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What is the difference between two sentences in terms of meaning?

"We live just off The Avenue. Drive along The Avenue almost to the end and then turn off to the right into a little cul-de-sac." (original)

"We live just off The Avenue. Drive along The Avenue almost to the end and then turn to the right into a little cul-de-sac." (my sentence)

  • What is the source? You should credit or link to it if you are going to critique it. Locale is also important. – user3169 Jan 18 '15 at 4:01
  • turn off (intransitive) To leave a road; to exit. Turn off at the next exit so we can have lunch. – CowperKettle Jan 18 '15 at 4:09
  • My answer is AmE, so I am not in a position to say whether the BBC is wrong. – user3169 Jan 18 '15 at 4:18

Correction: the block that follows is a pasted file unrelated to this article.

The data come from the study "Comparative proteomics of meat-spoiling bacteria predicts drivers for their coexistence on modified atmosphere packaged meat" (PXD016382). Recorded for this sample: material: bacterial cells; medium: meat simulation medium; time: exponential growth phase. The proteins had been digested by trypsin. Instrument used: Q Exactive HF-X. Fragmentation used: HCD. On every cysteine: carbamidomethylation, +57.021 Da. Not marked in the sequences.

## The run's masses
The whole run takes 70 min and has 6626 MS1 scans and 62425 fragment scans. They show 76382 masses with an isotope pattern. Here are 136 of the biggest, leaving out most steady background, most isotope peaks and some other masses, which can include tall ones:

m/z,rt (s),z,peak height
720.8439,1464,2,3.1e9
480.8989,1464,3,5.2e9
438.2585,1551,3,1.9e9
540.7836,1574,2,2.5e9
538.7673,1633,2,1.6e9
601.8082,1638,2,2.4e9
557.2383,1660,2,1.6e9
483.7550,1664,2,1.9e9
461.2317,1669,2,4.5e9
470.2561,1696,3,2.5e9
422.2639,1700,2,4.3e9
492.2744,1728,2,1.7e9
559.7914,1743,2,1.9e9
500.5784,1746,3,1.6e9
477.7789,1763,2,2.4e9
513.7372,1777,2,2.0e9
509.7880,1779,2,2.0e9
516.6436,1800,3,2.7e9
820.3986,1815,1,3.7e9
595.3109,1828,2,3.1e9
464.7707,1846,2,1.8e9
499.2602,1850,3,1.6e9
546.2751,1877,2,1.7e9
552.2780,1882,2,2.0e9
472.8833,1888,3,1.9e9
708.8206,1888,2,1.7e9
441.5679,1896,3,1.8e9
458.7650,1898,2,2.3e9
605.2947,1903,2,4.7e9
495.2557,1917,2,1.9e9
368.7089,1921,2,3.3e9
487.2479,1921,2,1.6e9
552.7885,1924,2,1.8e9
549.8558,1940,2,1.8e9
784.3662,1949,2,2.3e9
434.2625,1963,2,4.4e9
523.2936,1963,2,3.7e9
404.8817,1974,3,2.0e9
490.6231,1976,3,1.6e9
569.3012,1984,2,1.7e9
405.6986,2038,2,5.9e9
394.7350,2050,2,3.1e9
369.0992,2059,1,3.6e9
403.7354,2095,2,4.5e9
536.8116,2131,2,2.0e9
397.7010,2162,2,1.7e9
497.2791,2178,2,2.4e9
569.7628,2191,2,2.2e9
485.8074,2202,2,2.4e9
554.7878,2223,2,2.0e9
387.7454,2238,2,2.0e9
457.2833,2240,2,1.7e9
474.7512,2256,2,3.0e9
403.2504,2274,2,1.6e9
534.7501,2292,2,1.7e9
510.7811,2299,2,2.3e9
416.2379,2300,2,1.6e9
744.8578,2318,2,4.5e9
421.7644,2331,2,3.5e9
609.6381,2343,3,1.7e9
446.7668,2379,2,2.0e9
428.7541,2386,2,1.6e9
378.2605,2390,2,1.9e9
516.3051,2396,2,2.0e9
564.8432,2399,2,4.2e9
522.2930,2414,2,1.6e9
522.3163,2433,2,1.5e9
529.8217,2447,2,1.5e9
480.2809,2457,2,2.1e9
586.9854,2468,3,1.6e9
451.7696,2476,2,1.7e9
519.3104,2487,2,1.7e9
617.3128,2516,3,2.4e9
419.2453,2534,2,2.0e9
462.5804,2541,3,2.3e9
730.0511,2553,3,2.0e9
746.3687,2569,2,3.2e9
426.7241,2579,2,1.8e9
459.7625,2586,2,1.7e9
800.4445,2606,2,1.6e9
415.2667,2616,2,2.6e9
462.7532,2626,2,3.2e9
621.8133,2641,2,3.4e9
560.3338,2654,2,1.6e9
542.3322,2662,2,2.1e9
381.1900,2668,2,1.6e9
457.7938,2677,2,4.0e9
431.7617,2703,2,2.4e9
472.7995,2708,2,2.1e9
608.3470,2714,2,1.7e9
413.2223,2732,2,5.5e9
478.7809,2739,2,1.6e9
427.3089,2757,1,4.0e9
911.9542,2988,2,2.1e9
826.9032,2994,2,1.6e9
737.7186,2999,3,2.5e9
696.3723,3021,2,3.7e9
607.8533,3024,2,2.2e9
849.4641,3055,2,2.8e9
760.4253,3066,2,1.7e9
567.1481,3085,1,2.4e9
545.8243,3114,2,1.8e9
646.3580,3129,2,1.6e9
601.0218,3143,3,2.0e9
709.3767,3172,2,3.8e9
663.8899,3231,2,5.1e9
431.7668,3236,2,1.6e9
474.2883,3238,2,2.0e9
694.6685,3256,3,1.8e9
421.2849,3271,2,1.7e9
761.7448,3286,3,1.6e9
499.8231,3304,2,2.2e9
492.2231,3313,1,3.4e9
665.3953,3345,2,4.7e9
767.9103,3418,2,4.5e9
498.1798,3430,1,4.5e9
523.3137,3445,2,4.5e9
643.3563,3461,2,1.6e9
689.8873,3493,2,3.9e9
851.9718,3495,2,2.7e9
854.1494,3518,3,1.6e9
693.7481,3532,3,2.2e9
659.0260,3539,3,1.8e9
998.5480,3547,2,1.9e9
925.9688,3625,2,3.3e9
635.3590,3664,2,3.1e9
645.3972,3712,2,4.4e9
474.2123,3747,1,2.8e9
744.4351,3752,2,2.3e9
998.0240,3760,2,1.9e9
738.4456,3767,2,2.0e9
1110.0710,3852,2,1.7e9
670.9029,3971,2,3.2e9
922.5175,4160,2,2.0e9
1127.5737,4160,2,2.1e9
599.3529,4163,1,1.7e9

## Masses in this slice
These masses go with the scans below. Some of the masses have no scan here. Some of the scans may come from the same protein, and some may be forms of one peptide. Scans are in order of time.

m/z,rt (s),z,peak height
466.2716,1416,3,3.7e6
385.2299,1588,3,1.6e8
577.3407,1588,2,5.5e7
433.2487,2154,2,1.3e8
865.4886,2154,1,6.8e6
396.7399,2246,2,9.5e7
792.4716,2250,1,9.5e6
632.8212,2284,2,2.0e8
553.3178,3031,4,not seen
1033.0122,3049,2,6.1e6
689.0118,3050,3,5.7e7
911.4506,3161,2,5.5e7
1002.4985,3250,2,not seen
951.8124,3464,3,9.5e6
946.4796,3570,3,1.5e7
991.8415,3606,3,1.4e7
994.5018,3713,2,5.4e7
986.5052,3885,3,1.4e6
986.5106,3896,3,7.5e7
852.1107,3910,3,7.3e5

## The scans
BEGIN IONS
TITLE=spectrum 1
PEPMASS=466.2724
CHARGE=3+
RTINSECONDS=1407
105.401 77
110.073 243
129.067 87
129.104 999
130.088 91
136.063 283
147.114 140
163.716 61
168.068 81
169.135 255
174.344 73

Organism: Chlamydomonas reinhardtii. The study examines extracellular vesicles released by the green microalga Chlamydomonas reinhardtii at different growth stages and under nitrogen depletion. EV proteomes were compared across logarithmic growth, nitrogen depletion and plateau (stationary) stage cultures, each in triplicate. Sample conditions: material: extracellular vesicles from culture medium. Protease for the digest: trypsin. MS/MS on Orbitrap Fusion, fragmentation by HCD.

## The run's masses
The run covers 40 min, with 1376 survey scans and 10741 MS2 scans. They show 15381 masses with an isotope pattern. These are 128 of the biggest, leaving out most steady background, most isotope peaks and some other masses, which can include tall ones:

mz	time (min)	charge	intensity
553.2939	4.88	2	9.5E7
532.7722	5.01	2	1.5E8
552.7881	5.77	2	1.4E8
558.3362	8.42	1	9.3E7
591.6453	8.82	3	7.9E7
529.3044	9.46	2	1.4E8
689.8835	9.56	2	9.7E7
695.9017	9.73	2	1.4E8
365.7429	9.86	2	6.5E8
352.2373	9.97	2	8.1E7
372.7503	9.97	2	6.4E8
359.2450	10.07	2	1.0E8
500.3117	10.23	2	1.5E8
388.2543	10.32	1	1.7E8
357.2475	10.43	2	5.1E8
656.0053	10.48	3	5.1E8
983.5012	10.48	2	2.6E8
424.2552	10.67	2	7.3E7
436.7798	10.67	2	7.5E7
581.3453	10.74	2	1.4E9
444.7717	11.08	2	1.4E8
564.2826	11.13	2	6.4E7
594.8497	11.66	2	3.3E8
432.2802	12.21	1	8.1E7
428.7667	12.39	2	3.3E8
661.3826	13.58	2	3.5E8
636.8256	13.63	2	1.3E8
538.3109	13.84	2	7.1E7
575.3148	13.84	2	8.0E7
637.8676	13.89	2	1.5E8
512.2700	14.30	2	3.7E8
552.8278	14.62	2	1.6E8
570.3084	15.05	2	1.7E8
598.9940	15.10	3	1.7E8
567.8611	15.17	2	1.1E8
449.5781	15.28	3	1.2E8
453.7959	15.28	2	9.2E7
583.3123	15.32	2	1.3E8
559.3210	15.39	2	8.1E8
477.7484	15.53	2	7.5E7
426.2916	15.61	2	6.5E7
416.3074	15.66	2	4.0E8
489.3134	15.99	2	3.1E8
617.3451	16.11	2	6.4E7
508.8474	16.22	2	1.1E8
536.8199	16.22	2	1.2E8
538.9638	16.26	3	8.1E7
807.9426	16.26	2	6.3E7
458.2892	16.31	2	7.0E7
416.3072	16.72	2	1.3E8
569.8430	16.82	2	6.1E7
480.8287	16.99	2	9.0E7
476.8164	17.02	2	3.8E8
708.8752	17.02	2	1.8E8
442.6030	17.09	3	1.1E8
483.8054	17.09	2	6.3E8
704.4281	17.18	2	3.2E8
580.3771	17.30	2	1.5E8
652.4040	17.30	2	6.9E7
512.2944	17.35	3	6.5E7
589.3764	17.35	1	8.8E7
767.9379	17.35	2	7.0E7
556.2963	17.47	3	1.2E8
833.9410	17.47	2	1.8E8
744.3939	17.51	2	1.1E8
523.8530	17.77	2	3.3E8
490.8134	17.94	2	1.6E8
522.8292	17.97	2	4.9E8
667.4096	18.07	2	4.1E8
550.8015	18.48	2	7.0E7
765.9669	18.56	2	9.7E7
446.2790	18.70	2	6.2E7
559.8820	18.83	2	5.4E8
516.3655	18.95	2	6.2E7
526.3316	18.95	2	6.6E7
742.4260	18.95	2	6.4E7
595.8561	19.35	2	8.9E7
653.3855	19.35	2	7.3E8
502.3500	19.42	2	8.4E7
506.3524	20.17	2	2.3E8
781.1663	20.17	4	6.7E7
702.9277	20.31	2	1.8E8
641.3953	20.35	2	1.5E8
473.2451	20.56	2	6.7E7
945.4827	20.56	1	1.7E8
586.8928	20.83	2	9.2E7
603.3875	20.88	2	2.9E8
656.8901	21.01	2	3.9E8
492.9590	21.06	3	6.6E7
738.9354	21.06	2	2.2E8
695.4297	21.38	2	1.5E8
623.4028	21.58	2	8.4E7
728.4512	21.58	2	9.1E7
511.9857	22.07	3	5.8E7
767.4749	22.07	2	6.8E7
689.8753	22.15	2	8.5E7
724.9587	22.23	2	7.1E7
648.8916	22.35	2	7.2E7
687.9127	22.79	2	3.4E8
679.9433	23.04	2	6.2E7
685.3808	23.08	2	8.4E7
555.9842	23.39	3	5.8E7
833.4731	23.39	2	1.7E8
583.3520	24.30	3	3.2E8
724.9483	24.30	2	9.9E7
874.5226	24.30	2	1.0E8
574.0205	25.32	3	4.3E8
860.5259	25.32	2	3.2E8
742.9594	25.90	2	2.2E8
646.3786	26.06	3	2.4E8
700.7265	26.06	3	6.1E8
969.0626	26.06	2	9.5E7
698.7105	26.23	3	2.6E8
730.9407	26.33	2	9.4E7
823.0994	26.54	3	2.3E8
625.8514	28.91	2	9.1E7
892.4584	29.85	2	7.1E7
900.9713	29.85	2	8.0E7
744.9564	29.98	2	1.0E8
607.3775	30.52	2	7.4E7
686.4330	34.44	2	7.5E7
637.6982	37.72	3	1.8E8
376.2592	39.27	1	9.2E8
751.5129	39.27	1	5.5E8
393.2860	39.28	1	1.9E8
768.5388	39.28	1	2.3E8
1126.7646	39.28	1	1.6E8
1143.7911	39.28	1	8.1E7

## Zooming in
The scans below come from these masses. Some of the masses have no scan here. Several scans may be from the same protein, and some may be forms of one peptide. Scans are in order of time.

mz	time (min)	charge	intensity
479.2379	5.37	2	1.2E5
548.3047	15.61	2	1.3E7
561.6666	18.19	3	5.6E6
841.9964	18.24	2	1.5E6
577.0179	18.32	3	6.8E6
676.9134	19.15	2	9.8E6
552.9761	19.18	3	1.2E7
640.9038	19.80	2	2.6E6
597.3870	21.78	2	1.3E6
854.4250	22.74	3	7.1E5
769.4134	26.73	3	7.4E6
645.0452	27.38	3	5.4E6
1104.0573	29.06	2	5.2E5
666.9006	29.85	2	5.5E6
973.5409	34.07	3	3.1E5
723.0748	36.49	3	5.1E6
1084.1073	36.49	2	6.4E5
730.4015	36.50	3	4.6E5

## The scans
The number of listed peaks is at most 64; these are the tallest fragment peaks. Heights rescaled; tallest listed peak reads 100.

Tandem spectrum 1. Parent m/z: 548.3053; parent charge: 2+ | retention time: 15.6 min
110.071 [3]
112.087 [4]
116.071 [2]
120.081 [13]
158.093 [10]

• Neither is wrong, but here's my suggested improvement: "...and then turn right into a little cul-de-sac." – J.R. Jan 20 '15 at 1:03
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I would go with:

We live just off The Avenue. Drive along The Avenue almost to the end and then turn to the right into a little cul-de-sac.

Using off is probably not wrong but unnecessary with simple directions.

turn off should be related to leaving the road to get to a destination:

This is where we turn off from the highway.

or as a noun:

Is this the correct turn off to go to the beach?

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Those are terrible directions no matter how you phrase the "turn" part. You should never tell someone to go "almost to the end" or almost to anywhere. How can he tell when he's "almost to" somewhere he's never been?! Worse yet is another one I've heard: "Turn at the last stoplight"?! (end of rant; on to the answer)

If the turn is so close to "the end" that you can actually see "the end", you would say "when you come to the end, turn right". Because if it is "the end", there is no longer any main road to turn "off" of. If you could turn "off", it means the road you're on continues, which means you're NOT at the end. (If you are near the end, but can 't see the end, see above rant)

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